File photos show foreign workers applying to leave Kuwait during the amnesty. – Photos by Yasser Al-ZayyatBy Chidi Emmanuel After working for 24 years in Kuwait, Charley Lyon received the dreaded letter that many expats fear amid the economic downturn, coronavirus pandemic and new residency laws. Lyon is among thousands of expat workers in the…
File photos show foreign workers applying to leave Kuwait during the amnesty. – Photos by Yasser Al-ZayyatBy Chidi Emmanuel
After working for 24 years in Kuwait, Charley Lyon received the dreaded letter that many expats fear amid the economic downturn, coronavirus pandemic and new residency laws. Lyon is among thousands of expat workers in the government sector who were being laid off.
As part of its Kuwaitization policy, Kuwait is replacing expats with locals in the government sector. The government has also stopped issuing work permits to expats over 60 years of age without a university degree. These new rules have had a huge impact on the lives of thousands of expats in the country, leaving many with no choice but to pack their bags and leave.
Gulf countries are facing an exodus of foreign workers as the coronavirus pandemic pushes out foreign workers. In the midst of the COVID-19 and financial crunch, the National Assembly approved a draft law to slash expat numbers over the next five years.
As the budget deficit widens and economic conditions worsen, Kuwait is grappling with an economic downturn as COVID-19 continues to wreak havoc around the world. The combined shock of collapsing oil prices, the pandemic and joblessness is reshaping labor policies in the region, thus bringing anti-foreigner sentiments to the fore again.
While Kuwait’s expats struggle to secure their jobs, the government is calling for an increase in workforce nationalization in government entities. “Why will foreigners take the jobs meant for us (Kuwaitis)? They can work anywhere – but not in the ministries,” argued Abdullah, a 26-year-old Kuwaiti.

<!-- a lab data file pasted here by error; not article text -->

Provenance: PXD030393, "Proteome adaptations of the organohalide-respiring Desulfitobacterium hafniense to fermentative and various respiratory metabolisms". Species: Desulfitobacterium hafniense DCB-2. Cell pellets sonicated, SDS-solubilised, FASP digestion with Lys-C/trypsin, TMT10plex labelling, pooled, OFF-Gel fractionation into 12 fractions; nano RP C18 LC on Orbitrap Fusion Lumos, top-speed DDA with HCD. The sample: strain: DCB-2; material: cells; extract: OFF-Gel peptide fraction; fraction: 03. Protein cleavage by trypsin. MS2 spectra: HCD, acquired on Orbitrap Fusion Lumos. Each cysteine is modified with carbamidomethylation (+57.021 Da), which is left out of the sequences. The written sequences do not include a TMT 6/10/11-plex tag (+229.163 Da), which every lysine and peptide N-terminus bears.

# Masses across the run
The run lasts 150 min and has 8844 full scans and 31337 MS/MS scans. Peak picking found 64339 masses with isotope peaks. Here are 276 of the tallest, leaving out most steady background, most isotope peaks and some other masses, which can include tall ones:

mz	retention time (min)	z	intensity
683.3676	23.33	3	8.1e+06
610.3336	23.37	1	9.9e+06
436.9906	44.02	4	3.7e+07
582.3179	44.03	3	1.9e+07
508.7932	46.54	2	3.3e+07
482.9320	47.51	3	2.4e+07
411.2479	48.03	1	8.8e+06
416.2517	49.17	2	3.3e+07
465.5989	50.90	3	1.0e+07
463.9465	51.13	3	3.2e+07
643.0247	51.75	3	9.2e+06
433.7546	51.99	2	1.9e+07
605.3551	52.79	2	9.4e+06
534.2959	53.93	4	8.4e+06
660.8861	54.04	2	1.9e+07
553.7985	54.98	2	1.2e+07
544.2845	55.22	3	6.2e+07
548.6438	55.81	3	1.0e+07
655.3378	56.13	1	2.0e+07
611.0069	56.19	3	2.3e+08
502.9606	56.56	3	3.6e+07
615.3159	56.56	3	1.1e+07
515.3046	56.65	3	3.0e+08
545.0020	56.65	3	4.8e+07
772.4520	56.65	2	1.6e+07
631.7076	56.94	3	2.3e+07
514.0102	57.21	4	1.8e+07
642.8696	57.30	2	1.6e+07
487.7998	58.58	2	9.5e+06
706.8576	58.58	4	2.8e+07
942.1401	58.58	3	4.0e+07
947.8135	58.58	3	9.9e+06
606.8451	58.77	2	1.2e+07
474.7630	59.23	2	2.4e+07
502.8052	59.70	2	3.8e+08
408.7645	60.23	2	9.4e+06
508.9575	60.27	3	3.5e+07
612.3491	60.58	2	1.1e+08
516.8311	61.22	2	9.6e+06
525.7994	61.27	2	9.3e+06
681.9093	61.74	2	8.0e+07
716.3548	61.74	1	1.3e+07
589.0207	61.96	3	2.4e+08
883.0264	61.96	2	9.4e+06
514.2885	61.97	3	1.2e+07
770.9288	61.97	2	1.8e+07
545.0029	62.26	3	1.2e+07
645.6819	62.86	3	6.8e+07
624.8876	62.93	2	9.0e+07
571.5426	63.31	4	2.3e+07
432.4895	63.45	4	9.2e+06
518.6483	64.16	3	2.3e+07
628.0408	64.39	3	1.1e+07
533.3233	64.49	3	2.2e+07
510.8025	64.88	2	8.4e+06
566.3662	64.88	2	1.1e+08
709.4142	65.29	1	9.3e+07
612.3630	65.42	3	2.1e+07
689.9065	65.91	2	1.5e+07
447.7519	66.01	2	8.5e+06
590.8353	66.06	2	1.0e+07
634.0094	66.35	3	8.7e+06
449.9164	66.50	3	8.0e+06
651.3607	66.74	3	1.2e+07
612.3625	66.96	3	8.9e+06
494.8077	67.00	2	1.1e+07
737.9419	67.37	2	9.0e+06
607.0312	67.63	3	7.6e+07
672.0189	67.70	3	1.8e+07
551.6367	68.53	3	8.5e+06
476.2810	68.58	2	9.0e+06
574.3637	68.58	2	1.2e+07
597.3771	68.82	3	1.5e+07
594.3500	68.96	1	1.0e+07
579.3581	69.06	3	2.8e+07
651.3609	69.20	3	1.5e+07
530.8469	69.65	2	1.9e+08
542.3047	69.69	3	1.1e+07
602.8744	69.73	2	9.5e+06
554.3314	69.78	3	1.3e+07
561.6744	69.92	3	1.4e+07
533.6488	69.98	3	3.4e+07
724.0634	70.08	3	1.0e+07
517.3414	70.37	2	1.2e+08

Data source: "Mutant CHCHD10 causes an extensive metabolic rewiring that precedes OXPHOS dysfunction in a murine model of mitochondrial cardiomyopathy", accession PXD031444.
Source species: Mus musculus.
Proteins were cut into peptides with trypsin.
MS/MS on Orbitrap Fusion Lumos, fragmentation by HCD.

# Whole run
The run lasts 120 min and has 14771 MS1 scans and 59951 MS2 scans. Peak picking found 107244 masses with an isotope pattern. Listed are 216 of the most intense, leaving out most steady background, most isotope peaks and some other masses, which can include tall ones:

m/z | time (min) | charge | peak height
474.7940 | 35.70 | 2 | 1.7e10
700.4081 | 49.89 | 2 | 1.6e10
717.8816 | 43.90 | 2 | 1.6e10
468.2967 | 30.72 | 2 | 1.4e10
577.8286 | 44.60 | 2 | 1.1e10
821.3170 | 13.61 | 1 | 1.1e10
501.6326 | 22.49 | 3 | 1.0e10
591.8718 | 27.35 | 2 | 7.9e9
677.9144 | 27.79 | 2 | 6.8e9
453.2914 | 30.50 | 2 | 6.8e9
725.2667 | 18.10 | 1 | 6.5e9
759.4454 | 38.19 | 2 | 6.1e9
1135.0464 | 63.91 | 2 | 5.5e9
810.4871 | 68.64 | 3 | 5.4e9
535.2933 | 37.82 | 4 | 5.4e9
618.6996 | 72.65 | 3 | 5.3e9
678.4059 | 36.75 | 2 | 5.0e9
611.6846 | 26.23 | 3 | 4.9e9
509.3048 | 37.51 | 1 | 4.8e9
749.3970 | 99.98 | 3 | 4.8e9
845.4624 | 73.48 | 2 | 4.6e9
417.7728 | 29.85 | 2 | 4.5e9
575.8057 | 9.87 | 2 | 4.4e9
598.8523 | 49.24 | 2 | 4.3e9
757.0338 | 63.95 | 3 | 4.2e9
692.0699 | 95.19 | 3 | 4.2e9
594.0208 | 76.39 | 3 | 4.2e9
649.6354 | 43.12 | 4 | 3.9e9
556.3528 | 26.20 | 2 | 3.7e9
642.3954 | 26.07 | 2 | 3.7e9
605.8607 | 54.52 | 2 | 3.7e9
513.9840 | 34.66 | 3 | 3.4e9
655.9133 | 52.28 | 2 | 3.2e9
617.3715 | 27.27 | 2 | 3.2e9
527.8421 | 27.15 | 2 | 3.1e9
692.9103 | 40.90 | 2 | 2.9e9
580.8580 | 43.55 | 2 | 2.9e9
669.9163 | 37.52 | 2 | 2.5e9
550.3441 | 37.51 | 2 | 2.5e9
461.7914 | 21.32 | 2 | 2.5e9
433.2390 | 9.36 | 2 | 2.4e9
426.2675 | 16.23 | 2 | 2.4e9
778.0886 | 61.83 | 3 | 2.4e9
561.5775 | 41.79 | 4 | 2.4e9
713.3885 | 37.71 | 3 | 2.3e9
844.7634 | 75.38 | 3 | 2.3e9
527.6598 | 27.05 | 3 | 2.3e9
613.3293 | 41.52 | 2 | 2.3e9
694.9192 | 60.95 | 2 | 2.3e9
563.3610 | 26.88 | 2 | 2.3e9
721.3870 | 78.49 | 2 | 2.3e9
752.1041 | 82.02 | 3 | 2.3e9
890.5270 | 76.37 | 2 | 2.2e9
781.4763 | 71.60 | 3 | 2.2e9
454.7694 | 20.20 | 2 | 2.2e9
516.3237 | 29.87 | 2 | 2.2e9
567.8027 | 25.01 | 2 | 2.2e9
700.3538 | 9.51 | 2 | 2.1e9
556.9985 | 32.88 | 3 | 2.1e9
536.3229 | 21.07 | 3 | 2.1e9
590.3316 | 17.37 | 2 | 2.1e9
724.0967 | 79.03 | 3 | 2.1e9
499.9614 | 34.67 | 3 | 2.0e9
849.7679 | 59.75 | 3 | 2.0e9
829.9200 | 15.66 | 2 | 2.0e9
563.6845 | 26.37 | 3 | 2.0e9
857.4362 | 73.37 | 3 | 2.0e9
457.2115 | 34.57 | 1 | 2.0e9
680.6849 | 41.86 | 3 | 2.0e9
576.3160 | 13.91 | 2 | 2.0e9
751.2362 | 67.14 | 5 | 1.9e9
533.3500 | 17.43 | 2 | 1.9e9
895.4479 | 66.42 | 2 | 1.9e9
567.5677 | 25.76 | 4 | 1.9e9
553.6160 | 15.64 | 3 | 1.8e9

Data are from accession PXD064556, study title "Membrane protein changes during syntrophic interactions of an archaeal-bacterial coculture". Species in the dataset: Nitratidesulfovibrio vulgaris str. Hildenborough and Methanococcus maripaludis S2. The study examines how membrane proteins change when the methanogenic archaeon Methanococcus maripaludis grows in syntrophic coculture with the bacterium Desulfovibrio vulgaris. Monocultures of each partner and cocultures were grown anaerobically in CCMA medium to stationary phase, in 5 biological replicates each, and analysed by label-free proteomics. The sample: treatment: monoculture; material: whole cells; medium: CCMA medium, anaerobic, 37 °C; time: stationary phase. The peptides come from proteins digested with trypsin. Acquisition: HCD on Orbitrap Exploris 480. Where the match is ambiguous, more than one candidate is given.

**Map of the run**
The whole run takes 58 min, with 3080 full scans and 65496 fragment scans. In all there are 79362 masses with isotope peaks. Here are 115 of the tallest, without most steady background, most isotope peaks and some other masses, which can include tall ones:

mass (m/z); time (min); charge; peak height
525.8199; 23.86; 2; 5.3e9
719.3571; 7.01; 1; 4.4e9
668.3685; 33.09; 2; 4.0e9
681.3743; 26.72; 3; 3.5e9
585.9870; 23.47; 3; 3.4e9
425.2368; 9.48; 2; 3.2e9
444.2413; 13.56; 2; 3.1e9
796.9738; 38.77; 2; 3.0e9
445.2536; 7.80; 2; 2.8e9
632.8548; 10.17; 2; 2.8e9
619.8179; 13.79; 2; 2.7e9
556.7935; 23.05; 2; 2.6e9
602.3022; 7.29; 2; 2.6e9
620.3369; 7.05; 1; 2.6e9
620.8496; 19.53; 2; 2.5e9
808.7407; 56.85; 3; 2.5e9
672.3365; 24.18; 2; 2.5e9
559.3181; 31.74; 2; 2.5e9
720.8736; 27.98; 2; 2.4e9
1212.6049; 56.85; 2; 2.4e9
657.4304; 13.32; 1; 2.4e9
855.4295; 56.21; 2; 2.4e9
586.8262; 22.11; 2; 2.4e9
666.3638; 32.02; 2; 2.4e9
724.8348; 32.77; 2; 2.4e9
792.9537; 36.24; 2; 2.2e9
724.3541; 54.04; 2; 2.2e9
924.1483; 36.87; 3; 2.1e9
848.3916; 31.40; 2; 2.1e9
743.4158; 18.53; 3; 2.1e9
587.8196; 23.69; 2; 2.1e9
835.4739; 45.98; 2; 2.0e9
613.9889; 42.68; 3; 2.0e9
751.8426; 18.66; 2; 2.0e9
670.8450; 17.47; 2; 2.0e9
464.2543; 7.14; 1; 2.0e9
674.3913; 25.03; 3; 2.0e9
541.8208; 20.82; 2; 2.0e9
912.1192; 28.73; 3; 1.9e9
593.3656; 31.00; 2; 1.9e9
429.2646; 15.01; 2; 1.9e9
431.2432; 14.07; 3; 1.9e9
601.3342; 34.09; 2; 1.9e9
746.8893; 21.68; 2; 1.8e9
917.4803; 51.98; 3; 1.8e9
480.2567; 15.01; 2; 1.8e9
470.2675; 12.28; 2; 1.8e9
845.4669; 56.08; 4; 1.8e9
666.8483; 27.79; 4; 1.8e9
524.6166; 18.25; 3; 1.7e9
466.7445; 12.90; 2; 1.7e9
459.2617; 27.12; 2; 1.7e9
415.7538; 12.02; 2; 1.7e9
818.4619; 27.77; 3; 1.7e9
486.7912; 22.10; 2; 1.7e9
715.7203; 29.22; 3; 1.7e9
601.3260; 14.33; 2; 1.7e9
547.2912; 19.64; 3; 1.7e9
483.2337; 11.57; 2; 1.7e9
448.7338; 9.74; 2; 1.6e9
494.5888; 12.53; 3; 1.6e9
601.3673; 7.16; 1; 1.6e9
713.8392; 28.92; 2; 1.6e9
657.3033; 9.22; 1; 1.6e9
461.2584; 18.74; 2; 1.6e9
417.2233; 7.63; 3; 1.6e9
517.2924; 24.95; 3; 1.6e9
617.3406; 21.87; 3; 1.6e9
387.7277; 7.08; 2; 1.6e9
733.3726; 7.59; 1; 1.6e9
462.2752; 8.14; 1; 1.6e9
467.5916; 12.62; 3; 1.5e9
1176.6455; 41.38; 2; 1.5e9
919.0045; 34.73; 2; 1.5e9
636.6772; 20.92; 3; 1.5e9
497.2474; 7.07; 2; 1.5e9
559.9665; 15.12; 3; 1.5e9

Buttressing Abdullah’s viewpoint, Fatma, an unemployed Kuwaiti woman, complained of the difficulty in competing with foreign workers for jobs in the private sector. “Foreign workers can work longer for less, unlike us Kuwaitis. So most companies prefer to hire non-Kuwaitis. This leaves us with only one sector (the public sector). I think this is why the government introduced Kuwaitization, so as to give unemployed Kuwaitis an opportunity,” she explained.
For Lyon, justice and fairness should override anti-expat sentiments. “It is understandable that ministries would give preference to locals for jobs during these tough times, but it would be fair to consider the efforts of the old staff who have put in their best to build this country,” Lyon, 61, and some of his co-workers who were laid off recently lamented, as they worry about their future.
Expats make up the majority of the population of Kuwait. Residency is tied to employment and Kuwait does not easily offer citizenship routes to non-nationals. “We have been here (in Kuwait) legally for over 20 years. It will be difficult to go back and start afresh in our home countries. More so, Kuwait’s residency is linked to the work permit – when you lose your job, you automatically lose your residency. I worry about my children who are still in school. The three-month notice will not be enough to relocate them,” Mustapha, an Egyptian expat who recently lost his job, said in dismay.
Abdurazak Hamad, an African expat, is in a dilemma. “I feel miserable leaving my family behind. I don’t want to go alone, but I can’t make my wife quit her KD 450 job since she is now the sole breadwinner. Starting afresh in my home country at this age (62) will be very difficult. I wish I can get a permit (residency) to stay here with my family,” said Hamad, who was recently sacked.